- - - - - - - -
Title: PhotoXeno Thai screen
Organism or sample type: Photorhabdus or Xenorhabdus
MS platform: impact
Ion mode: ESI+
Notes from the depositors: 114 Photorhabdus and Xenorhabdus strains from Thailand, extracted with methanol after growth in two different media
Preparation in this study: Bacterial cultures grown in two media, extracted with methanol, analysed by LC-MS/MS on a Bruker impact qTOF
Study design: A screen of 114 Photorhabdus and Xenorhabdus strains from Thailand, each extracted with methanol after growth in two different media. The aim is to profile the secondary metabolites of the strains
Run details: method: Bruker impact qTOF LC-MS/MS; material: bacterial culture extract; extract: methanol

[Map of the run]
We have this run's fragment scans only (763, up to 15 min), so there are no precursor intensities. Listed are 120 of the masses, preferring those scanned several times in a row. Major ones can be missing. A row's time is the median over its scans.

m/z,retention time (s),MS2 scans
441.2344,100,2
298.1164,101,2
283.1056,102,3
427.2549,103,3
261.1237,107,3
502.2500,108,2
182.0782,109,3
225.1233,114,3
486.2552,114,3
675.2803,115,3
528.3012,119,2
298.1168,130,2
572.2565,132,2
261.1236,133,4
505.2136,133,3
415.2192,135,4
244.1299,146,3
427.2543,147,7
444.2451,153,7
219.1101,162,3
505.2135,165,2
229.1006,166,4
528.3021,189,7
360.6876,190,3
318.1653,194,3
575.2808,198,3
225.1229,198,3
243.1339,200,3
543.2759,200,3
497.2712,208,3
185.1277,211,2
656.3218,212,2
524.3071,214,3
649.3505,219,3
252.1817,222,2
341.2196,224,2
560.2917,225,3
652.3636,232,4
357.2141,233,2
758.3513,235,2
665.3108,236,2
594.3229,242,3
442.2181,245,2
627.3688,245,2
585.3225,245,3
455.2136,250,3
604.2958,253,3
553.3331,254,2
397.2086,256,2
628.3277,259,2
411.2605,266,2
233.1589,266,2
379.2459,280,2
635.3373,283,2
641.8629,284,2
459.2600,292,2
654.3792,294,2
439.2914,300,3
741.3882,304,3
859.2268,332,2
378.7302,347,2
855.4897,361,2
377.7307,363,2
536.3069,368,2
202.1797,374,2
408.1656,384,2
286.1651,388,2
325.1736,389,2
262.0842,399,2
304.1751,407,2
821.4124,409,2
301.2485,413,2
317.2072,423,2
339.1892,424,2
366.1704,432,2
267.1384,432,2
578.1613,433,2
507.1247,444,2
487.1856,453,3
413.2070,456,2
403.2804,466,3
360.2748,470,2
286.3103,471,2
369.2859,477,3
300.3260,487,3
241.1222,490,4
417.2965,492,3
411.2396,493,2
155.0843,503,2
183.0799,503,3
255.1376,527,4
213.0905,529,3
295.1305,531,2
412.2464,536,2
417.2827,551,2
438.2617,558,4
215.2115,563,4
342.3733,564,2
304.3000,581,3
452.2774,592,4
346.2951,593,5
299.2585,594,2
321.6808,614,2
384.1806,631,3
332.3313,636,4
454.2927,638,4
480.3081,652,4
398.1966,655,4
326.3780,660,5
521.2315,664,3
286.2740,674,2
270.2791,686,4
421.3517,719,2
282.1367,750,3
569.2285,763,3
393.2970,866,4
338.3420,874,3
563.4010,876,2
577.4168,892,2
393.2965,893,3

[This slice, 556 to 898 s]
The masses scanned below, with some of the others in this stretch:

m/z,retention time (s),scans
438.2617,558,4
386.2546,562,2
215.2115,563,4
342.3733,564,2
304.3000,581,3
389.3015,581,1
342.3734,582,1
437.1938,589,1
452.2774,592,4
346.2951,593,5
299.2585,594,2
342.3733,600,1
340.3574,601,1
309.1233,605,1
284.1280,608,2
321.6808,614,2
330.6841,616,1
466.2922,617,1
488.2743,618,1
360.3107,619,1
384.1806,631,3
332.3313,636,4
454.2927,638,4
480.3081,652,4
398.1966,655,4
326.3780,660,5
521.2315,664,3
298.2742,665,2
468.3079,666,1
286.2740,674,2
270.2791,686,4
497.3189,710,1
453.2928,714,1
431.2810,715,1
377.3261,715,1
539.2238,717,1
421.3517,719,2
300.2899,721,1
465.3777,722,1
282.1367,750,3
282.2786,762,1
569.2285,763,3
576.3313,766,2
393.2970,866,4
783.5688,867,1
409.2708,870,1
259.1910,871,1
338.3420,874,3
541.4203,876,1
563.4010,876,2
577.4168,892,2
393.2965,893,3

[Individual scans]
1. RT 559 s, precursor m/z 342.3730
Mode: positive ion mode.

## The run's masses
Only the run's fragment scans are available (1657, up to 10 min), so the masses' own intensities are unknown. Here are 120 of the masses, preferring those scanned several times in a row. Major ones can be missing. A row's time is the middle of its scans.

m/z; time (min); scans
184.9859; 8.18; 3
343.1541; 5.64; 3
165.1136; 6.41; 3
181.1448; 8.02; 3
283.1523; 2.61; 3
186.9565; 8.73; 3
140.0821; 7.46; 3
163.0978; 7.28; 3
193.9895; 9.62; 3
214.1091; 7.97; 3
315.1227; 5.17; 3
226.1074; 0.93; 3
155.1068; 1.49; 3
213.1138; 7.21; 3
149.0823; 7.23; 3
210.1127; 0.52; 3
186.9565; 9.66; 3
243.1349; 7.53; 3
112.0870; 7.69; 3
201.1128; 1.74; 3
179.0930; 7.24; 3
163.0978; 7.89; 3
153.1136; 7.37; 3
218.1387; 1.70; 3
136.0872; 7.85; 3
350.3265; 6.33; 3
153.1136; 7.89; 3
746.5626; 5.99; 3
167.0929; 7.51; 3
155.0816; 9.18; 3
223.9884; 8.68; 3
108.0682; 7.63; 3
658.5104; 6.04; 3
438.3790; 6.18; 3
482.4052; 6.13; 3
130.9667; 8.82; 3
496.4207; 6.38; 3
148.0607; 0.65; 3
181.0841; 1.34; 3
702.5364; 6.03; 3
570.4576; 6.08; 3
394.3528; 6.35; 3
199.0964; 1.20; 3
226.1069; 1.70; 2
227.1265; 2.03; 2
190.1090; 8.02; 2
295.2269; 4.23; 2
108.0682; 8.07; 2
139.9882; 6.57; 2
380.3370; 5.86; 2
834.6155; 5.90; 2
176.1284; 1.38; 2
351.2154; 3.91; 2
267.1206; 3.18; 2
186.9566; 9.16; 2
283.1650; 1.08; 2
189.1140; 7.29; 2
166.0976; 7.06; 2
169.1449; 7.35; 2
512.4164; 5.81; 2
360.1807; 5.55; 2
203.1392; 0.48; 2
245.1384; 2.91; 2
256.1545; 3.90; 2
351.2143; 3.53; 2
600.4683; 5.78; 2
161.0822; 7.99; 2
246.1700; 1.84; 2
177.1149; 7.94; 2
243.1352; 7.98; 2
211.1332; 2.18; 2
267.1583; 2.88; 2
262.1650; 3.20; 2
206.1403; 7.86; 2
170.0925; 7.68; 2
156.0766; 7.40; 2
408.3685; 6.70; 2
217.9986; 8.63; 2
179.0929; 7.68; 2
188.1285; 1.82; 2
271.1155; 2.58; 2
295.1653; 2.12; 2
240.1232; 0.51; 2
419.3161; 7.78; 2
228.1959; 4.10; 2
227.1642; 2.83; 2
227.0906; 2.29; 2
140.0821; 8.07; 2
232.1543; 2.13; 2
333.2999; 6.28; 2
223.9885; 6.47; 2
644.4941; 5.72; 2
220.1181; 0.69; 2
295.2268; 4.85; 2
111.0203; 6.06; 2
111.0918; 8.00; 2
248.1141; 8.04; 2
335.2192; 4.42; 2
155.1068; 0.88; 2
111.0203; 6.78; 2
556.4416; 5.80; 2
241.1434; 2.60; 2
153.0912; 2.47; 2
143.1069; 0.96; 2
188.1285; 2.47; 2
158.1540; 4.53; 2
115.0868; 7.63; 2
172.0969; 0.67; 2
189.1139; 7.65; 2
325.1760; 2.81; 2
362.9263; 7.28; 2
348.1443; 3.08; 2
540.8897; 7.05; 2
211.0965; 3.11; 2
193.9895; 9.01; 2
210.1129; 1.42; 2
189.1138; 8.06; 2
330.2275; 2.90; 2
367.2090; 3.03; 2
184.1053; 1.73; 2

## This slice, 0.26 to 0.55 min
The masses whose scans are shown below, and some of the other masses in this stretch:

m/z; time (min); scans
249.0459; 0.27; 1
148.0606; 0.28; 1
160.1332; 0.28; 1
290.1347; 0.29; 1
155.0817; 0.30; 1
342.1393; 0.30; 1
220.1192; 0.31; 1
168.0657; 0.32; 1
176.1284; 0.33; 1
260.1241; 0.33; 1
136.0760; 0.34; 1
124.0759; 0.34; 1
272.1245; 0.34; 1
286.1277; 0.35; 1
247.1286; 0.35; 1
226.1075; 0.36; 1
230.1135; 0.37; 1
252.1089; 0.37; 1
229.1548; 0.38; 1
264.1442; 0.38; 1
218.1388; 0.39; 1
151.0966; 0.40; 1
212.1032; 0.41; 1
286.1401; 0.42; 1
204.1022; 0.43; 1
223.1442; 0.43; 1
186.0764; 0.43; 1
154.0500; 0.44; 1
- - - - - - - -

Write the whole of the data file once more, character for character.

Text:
Title: PhotoXeno Thai screen
Organism or sample type: Photorhabdus or Xenorhabdus
MS platform: impact
Ion mode: ESI+
Notes from the depositors: 114 Photorhabdus and Xenorhabdus strains from Thailand, extracted with methanol after growth in two different media
Preparation in this study: Bacterial cultures grown in two media, extracted with methanol, analysed by LC-MS/MS on a Bruker impact qTOF
Study design: A screen of 114 Photorhabdus and Xenorhabdus strains from Thailand, each extracted with methanol after growth in two different media. The aim is to profile the secondary metabolites of the strains
Run details: method: Bruker impact qTOF LC-MS/MS; material: bacterial culture extract; extract: methanol

[Map of the run]
We have this run's fragment scans only (763, up to 15 min), so there are no precursor intensities. Listed are 120 of the masses, preferring those scanned several times in a row. Major ones can be missing. A row's time is the median over its scans.

m/z,retention time (s),MS2 scans
441.2344,100,2
298.1164,101,2
283.1056,102,3
427.2549,103,3
261.1237,107,3
502.2500,108,2
182.0782,109,3
225.1233,114,3
486.2552,114,3
675.2803,115,3
528.3012,119,2
298.1168,130,2
572.2565,132,2
261.1236,133,4
505.2136,133,3
415.2192,135,4
244.1299,146,3
427.2543,147,7
444.2451,153,7
219.1101,162,3
505.2135,165,2
229.1006,166,4
528.3021,189,7
360.6876,190,3
318.1653,194,3
575.2808,198,3
225.1229,198,3
243.1339,200,3
543.2759,200,3
497.2712,208,3
185.1277,211,2
656.3218,212,2
524.3071,214,3
649.3505,219,3
252.1817,222,2
341.2196,224,2
560.2917,225,3
652.3636,232,4
357.2141,233,2
758.3513,235,2
665.3108,236,2
594.3229,242,3
442.2181,245,2
627.3688,245,2
585.3225,245,3
455.2136,250,3
604.2958,253,3
553.3331,254,2
397.2086,256,2
628.3277,259,2
411.2605,266,2
233.1589,266,2
379.2459,280,2
635.3373,283,2
641.8629,284,2
459.2600,292,2
654.3792,294,2
439.2914,300,3
741.3882,304,3
859.2268,332,2
378.7302,347,2
855.4897,361,2
377.7307,363,2
536.3069,368,2
202.1797,374,2
408.1656,384,2
286.1651,388,2
325.1736,389,2
262.0842,399,2
304.1751,407,2
821.4124,409,2
301.2485,413,2
317.2072,423,2
339.1892,424,2
366.1704,432,2
267.1384,432,2
578.1613,433,2
507.1247,444,2
487.1856,453,3
413.2070,456,2
403.2804,466,3
360.2748,470,2
286.3103,471,2
369.2859,477,3
300.3260,487,3
241.1222,490,4
417.2965,492,3
411.2396,493,2
155.0843,503,2
183.0799,503,3
255.1376,527,4
213.0905,529,3
295.1305,531,2
412.2464,536,2
417.2827,551,2
438.2617,558,4
215.2115,563,4
342.3733,564,2
304.3000,581,3
452.2774,592,4
346.2951,593,5
299.2585,594,2
321.6808,614,2
384.1806,631,3
332.3313,636,4
454.2927,638,4
480.3081,652,4
398.1966,655,4
326.3780,660,5
521.2315,664,3
286.2740,674,2
270.2791,686,4
421.3517,719,2
282.1367,750,3
569.2285,763,3
393.2970,866,4
338.3420,874,3
563.4010,876,2
577.4168,892,2
393.2965,893,3

[This slice, 556 to 898 s]
The masses scanned below, with some of the others in this stretch:

m/z,retention time (s),scans
438.2617,558,4
386.2546,562,2
215.2115,563,4
342.3733,564,2
304.3000,581,3
389.3015,581,1
342.3734,582,1
437.1938,589,1
452.2774,592,4
346.2951,593,5
299.2585,594,2
342.3733,600,1
340.3574,601,1
309.1233,605,1
284.1280,608,2
321.6808,614,2
330.6841,616,1
466.2922,617,1
488.2743,618,1
360.3107,619,1
384.1806,631,3
332.3313,636,4
454.2927,638,4
480.3081,652,4
398.1966,655,4
326.3780,660,5
521.2315,664,3
298.2742,665,2
468.3079,666,1
286.2740,674,2
270.2791,686,4
497.3189,710,1
453.2928,714,1
431.2810,715,1
377.3261,715,1
539.2238,717,1
421.3517,719,2
300.2899,721,1
465.3777,722,1
282.1367,750,3
282.2786,762,1
569.2285,763,3
576.3313,766,2
393.2970,866,4
783.5688,867,1
409.2708,870,1
259.1910,871,1
338.3420,874,3
541.4203,876,1
563.4010,876,2
577.4168,892,2
393.2965,893,3

[Individual scans]
1. RT 559 s, precursor m/z 342.3730
Mode: positive ion mode.

## The run's masses
Only the run's fragment scans are available (1657, up to 10 min), so the masses' own intensities are unknown. Here are 120 of the masses, preferring those scanned several times in a row. Major ones can be missing. A row's time is the middle of its scans.

m/z; time (min); scans
184.9859; 8.18; 3
343.1541; 5.64; 3
165.1136; 6.41; 3
181.1448; 8.02; 3
283.1523; 2.61; 3
186.9565; 8.73; 3
140.0821; 7.46; 3
163.0978; 7.28; 3
193.9895; 9.62; 3
214.1091; 7.97; 3
315.1227; 5.17; 3
226.1074; 0.93; 3
155.1068; 1.49; 3
213.1138; 7.21; 3
149.0823; 7.23; 3
210.1127; 0.52; 3
186.9565; 9.66; 3
243.1349; 7.53; 3
112.0870; 7.69; 3
201.1128; 1.74; 3
179.0930; 7.24; 3
163.0978; 7.89; 3
153.1136; 7.37; 3
218.1387; 1.70; 3
136.0872; 7.85; 3
350.3265; 6.33; 3
153.1136; 7.89; 3
746.5626; 5.99; 3
167.0929; 7.51; 3
155.0816; 9.18; 3
223.9884; 8.68; 3
108.0682; 7.63; 3
658.5104; 6.04; 3
438.3790; 6.18; 3
482.4052; 6.13; 3
130.9667; 8.82; 3
496.4207; 6.38; 3
148.0607; 0.65; 3
181.0841; 1.34; 3
702.5364; 6.03; 3
570.4576; 6.08; 3
394.3528; 6.35; 3
199.0964; 1.20; 3
226.1069; 1.70; 2
227.1265; 2.03; 2
190.1090; 8.02; 2
295.2269; 4.23; 2
108.0682; 8.07; 2
139.9882; 6.57; 2
380.3370; 5.86; 2
834.6155; 5.90; 2
176.1284; 1.38; 2
351.2154; 3.91; 2
267.1206; 3.18; 2
186.9566; 9.16; 2
283.1650; 1.08; 2
189.1140; 7.29; 2
166.0976; 7.06; 2
169.1449; 7.35; 2
512.4164; 5.81; 2
360.1807; 5.55; 2
203.1392; 0.48; 2
245.1384; 2.91; 2
256.1545; 3.90; 2
351.2143; 3.53; 2
600.4683; 5.78; 2
161.0822; 7.99; 2
246.1700; 1.84; 2
177.1149; 7.94; 2
243.1352; 7.98; 2
211.1332; 2.18; 2
267.1583; 2.88; 2
262.1650; 3.20; 2
206.1403; 7.86; 2
170.0925; 7.68; 2
156.0766; 7.40; 2
408.3685; 6.70; 2
217.9986; 8.63; 2
179.0929; 7.68; 2
188.1285; 1.82; 2
271.1155; 2.58; 2
295.1653; 2.12; 2
240.1232; 0.51; 2
419.3161; 7.78; 2
228.1959; 4.10; 2
227.1642; 2.83; 2
227.0906; 2.29; 2
140.0821; 8.07; 2
232.1543; 2.13; 2
333.2999; 6.28; 2
223.9885; 6.47; 2
644.4941; 5.72; 2
220.1181; 0.69; 2
295.2268; 4.85; 2
111.0203; 6.06; 2
111.0918; 8.00; 2
248.1141; 8.04; 2
335.2192; 4.42; 2
155.1068; 0.88; 2
111.0203; 6.78; 2
556.4416; 5.80; 2
241.1434; 2.60; 2
153.0912; 2.47; 2
143.1069; 0.96; 2
188.1285; 2.47; 2
158.1540; 4.53; 2
115.0868; 7.63; 2
172.0969; 0.67; 2
189.1139; 7.65; 2
325.1760; 2.81; 2
362.9263; 7.28; 2
348.1443; 3.08; 2
540.8897; 7.05; 2
211.0965; 3.11; 2
193.9895; 9.01; 2
210.1129; 1.42; 2
189.1138; 8.06; 2
330.2275; 2.90; 2
367.2090; 3.03; 2
184.1053; 1.73; 2

## This slice, 0.26 to 0.55 min
The masses whose scans are shown below, and some of the other masses in this stretch:

m/z; time (min); scans
249.0459; 0.27; 1
148.0606; 0.28; 1
160.1332; 0.28; 1
290.1347; 0.29; 1
155.0817; 0.30; 1
342.1393; 0.30; 1
220.1192; 0.31; 1
168.0657; 0.32; 1
176.1284; 0.33; 1
260.1241; 0.33; 1
136.0760; 0.34; 1
124.0759; 0.34; 1
272.1245; 0.34; 1
286.1277; 0.35; 1
247.1286; 0.35; 1
226.1075; 0.36; 1
230.1135; 0.37; 1
252.1089; 0.37; 1
229.1548; 0.38; 1
264.1442; 0.38; 1
218.1388; 0.39; 1
151.0966; 0.40; 1
212.1032; 0.41; 1
286.1401; 0.42; 1
204.1022; 0.43; 1
223.1442; 0.43; 1
186.0764; 0.43; 1
154.0500; 0.44; 1